Mountainwatch | Kate Allman
Alpensia ski resort in Pyeongchang
Set your phone alerts and tell your housemates you’ve shotgunned the TV, folks. This Friday marks exactly three weeks until the Winter Olympics.
It’s a glorious few weeks that only come around once every four years, in which the Australian TV networks begrudgingly set aside their tight cricket, tennis and rugby league scheduling to showcase the world’s best winter athletes. Basically, it’s your one chance to watch international skiing and snowboarding on free-to-air TV in Australia.
The Games begin on the 9th of February (the Friday after Super Bowl Monday, if you’re a fan) and finish up on the 25th. That gives us powderhounds and ski nuts just two weeks to ride the stoke before it’s all over for another four years.
Gear up for it with this FAQ guide to the Pyeongchang 2018 Winter Olympic Games.
Pronounced “pee-yong-chang”, Pyeongchang is not to be confused with Pyongyang – the capital of that somewhat belligerent, communist nation north of the heavily fortified border.
Pyeongchang is a county about three hours’ drive east of South Korea’s capital city, Seoul, with four ski resorts that will host the 2018 Games. As I explained after the Rio Summer Games back in 2016, South Korea may not be everyone’s first choice for a skiing holiday. And despite its relatively low elevation (ranging from 500m to 900m above sea level – compared to Thredbo’s 2,228m-high Mt Kosciusko) it actually records very low temperatures throughout winter.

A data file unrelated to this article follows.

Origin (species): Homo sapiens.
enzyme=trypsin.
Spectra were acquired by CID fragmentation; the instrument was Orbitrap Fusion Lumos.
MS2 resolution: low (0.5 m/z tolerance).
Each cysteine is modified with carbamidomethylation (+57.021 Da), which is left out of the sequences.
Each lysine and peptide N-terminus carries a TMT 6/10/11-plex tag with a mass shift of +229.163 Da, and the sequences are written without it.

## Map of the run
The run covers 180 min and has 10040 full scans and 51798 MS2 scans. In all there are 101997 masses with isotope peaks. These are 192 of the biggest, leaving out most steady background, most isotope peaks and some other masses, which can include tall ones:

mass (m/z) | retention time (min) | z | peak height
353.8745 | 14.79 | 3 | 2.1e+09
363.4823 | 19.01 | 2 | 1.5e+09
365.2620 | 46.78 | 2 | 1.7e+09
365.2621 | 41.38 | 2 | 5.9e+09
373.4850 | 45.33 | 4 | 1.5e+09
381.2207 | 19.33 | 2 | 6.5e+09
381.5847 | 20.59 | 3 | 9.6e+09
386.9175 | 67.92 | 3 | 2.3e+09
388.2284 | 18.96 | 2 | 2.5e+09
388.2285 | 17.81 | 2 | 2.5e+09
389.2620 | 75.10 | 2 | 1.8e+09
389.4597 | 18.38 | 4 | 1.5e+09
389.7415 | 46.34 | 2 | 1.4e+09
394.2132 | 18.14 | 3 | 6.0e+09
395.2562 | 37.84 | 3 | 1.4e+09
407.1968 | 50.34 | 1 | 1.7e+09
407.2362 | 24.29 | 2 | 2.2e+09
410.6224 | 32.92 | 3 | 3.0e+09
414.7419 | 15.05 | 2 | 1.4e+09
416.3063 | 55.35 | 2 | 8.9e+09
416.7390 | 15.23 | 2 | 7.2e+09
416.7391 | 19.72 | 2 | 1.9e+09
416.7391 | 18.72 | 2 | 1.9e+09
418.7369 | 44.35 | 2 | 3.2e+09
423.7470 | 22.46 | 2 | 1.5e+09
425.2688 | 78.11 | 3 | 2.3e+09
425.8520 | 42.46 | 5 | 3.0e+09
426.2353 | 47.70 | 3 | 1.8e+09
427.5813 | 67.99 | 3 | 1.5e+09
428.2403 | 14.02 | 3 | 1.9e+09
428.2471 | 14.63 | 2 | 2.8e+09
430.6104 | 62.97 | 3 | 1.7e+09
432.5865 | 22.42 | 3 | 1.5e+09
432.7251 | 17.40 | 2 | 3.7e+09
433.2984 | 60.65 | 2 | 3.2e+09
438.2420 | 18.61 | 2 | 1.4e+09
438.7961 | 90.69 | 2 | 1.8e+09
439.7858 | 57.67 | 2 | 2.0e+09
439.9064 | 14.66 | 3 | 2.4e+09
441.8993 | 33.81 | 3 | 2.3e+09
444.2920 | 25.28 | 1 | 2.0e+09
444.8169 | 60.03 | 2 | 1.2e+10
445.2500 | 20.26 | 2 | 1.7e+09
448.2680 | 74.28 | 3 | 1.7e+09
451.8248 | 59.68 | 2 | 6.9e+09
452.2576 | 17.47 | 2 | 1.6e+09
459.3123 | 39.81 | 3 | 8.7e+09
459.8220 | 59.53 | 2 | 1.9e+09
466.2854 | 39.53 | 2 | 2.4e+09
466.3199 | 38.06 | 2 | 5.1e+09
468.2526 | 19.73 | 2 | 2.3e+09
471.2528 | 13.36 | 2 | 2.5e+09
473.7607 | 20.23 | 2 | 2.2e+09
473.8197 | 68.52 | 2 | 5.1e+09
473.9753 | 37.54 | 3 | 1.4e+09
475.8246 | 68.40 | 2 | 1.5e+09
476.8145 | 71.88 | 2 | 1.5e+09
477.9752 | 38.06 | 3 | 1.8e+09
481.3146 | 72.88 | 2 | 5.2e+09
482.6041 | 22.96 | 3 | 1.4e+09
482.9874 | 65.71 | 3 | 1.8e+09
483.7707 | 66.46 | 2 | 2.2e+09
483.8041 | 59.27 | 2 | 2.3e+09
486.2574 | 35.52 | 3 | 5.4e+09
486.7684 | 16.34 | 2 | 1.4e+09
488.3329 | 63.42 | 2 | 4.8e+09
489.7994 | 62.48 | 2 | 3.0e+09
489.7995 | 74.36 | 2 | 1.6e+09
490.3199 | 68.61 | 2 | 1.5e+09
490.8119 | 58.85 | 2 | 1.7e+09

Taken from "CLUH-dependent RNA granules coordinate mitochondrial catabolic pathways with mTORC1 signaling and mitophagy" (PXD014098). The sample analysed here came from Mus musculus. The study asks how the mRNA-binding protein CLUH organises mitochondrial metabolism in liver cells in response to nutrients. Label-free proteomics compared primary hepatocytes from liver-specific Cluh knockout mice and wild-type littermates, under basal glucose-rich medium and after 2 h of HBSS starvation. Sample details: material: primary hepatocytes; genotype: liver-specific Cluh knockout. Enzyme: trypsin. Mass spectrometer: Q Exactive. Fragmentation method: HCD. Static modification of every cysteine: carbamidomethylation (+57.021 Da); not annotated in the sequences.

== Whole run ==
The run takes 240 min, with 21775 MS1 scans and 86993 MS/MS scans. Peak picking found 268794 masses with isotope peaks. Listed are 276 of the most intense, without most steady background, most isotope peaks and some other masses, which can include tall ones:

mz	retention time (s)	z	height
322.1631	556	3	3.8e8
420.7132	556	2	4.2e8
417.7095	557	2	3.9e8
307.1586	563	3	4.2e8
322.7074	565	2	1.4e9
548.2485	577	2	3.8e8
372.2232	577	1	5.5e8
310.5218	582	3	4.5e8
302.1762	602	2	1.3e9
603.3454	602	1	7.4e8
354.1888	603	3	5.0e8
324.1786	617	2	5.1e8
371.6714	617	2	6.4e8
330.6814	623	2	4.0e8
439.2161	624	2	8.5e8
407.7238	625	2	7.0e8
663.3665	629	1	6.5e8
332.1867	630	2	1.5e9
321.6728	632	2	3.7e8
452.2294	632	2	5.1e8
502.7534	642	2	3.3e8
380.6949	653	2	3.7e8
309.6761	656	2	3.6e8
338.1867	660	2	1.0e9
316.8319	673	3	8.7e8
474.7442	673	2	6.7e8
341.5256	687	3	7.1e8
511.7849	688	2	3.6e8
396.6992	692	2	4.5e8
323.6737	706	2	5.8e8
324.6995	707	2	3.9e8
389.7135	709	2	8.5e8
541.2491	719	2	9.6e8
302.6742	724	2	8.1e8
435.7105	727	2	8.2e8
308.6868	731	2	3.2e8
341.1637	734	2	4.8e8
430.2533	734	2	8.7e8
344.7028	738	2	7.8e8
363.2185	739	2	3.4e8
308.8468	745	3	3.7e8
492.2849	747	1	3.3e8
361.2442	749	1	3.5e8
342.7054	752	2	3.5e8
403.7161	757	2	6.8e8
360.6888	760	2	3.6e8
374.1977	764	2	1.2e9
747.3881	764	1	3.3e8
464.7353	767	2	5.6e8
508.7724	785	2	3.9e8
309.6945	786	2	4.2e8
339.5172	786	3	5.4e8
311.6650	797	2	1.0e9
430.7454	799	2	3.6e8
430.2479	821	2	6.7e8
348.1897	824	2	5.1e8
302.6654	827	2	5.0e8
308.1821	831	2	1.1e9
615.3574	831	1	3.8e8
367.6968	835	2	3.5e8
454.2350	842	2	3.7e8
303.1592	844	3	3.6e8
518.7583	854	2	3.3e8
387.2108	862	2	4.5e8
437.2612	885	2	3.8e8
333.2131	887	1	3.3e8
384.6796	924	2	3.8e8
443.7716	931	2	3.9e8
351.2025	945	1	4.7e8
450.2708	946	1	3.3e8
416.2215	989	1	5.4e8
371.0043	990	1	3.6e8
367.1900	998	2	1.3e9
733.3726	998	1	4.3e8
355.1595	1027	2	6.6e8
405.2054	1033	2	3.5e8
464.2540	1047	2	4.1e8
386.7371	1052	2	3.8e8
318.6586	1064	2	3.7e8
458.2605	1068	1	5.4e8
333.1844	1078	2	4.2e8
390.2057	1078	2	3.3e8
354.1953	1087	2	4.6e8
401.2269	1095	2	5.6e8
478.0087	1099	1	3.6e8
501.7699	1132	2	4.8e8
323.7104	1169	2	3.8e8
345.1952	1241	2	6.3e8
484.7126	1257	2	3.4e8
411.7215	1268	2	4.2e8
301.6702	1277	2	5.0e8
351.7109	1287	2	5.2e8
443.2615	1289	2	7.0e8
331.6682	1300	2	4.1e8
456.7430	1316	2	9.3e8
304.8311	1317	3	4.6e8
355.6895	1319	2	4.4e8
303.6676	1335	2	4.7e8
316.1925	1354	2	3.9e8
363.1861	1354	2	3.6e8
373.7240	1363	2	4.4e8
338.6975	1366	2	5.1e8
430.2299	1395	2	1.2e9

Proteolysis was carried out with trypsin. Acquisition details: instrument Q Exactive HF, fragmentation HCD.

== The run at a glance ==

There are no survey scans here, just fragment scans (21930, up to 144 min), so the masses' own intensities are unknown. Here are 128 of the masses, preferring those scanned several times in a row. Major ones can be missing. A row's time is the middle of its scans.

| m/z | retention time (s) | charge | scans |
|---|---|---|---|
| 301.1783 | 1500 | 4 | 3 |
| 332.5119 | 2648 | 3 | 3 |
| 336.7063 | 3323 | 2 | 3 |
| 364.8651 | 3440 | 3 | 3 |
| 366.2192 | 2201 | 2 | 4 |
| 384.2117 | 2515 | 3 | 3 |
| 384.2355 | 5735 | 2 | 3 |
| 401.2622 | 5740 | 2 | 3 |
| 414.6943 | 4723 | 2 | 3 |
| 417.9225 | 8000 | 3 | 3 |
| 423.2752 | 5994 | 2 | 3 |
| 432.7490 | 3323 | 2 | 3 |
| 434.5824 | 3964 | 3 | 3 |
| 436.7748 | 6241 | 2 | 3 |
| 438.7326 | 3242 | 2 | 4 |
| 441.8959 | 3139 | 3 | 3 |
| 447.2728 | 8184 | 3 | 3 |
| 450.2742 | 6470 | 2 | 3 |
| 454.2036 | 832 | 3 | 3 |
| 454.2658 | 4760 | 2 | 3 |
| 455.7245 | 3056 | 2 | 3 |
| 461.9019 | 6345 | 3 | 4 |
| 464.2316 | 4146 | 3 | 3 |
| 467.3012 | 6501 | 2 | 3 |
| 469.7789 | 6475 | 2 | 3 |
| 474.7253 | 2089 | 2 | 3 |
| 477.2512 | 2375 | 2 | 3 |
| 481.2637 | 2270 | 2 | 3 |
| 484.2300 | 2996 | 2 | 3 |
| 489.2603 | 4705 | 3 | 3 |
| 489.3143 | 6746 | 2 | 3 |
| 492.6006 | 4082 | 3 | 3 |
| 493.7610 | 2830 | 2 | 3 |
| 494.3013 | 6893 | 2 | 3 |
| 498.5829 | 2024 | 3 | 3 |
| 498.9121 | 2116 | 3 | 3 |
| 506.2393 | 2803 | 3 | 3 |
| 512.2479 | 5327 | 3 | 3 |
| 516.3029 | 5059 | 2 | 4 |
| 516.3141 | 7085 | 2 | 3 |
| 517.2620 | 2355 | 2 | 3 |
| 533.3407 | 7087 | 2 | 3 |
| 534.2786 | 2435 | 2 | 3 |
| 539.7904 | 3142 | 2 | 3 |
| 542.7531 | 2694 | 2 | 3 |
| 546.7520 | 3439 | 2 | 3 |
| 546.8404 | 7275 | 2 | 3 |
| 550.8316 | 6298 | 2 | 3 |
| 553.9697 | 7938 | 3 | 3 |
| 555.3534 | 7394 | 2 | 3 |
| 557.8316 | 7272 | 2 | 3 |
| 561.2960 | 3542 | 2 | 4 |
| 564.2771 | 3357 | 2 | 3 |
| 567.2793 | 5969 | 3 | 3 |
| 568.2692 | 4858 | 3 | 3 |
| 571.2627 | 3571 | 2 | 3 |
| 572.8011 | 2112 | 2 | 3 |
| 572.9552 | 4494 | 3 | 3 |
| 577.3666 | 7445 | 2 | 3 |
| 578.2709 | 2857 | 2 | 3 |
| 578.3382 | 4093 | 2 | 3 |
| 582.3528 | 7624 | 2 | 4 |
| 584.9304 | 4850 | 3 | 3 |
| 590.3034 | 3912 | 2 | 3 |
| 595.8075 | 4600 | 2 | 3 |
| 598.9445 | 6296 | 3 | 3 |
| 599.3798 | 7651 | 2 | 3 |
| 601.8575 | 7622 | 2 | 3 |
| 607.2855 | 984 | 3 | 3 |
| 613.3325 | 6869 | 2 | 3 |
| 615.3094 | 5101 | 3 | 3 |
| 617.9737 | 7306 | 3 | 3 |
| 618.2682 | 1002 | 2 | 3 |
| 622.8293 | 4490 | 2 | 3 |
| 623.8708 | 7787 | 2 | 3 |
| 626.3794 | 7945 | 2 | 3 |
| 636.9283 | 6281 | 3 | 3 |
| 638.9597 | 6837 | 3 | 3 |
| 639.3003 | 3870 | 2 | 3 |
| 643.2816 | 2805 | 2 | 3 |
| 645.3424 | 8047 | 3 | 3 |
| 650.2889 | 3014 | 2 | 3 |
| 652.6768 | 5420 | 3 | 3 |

The Olympic Torch Relay on January 15, 2018. Image: Pyeonchang 2018
While temperatures soared above 15 degrees Celsius on some days during Russia’s Sochi Winter Games in 2014, the Pyeongchang Organising Committee says Pyeongchang’s average February temperatures over the past decade averaged -4.5 degrees. Forecasters have told spectators to prepare for colder-than-usual temperatures at the opening ceremony on 9 February, as frigid air blowing in from the north will whip up an icy wind chill.
The only mogul South Korea might have to overcome in terms of weather is that it receives very little natural snowfall, and has recorded only a few centimetres snow for 2018 so far. At this stage Pyeongchang snow forecasts are looking dejectedly dry. Fortunately, its resorts have some of the best snowmaking facilities in the world (as Mountainwatch’s Alex Horvath discovered on a trip there). Its snow guns can produce up to 20,000 cubic metres of man-made snow per day, which, when groomed, makes for aggressive, grippy turns.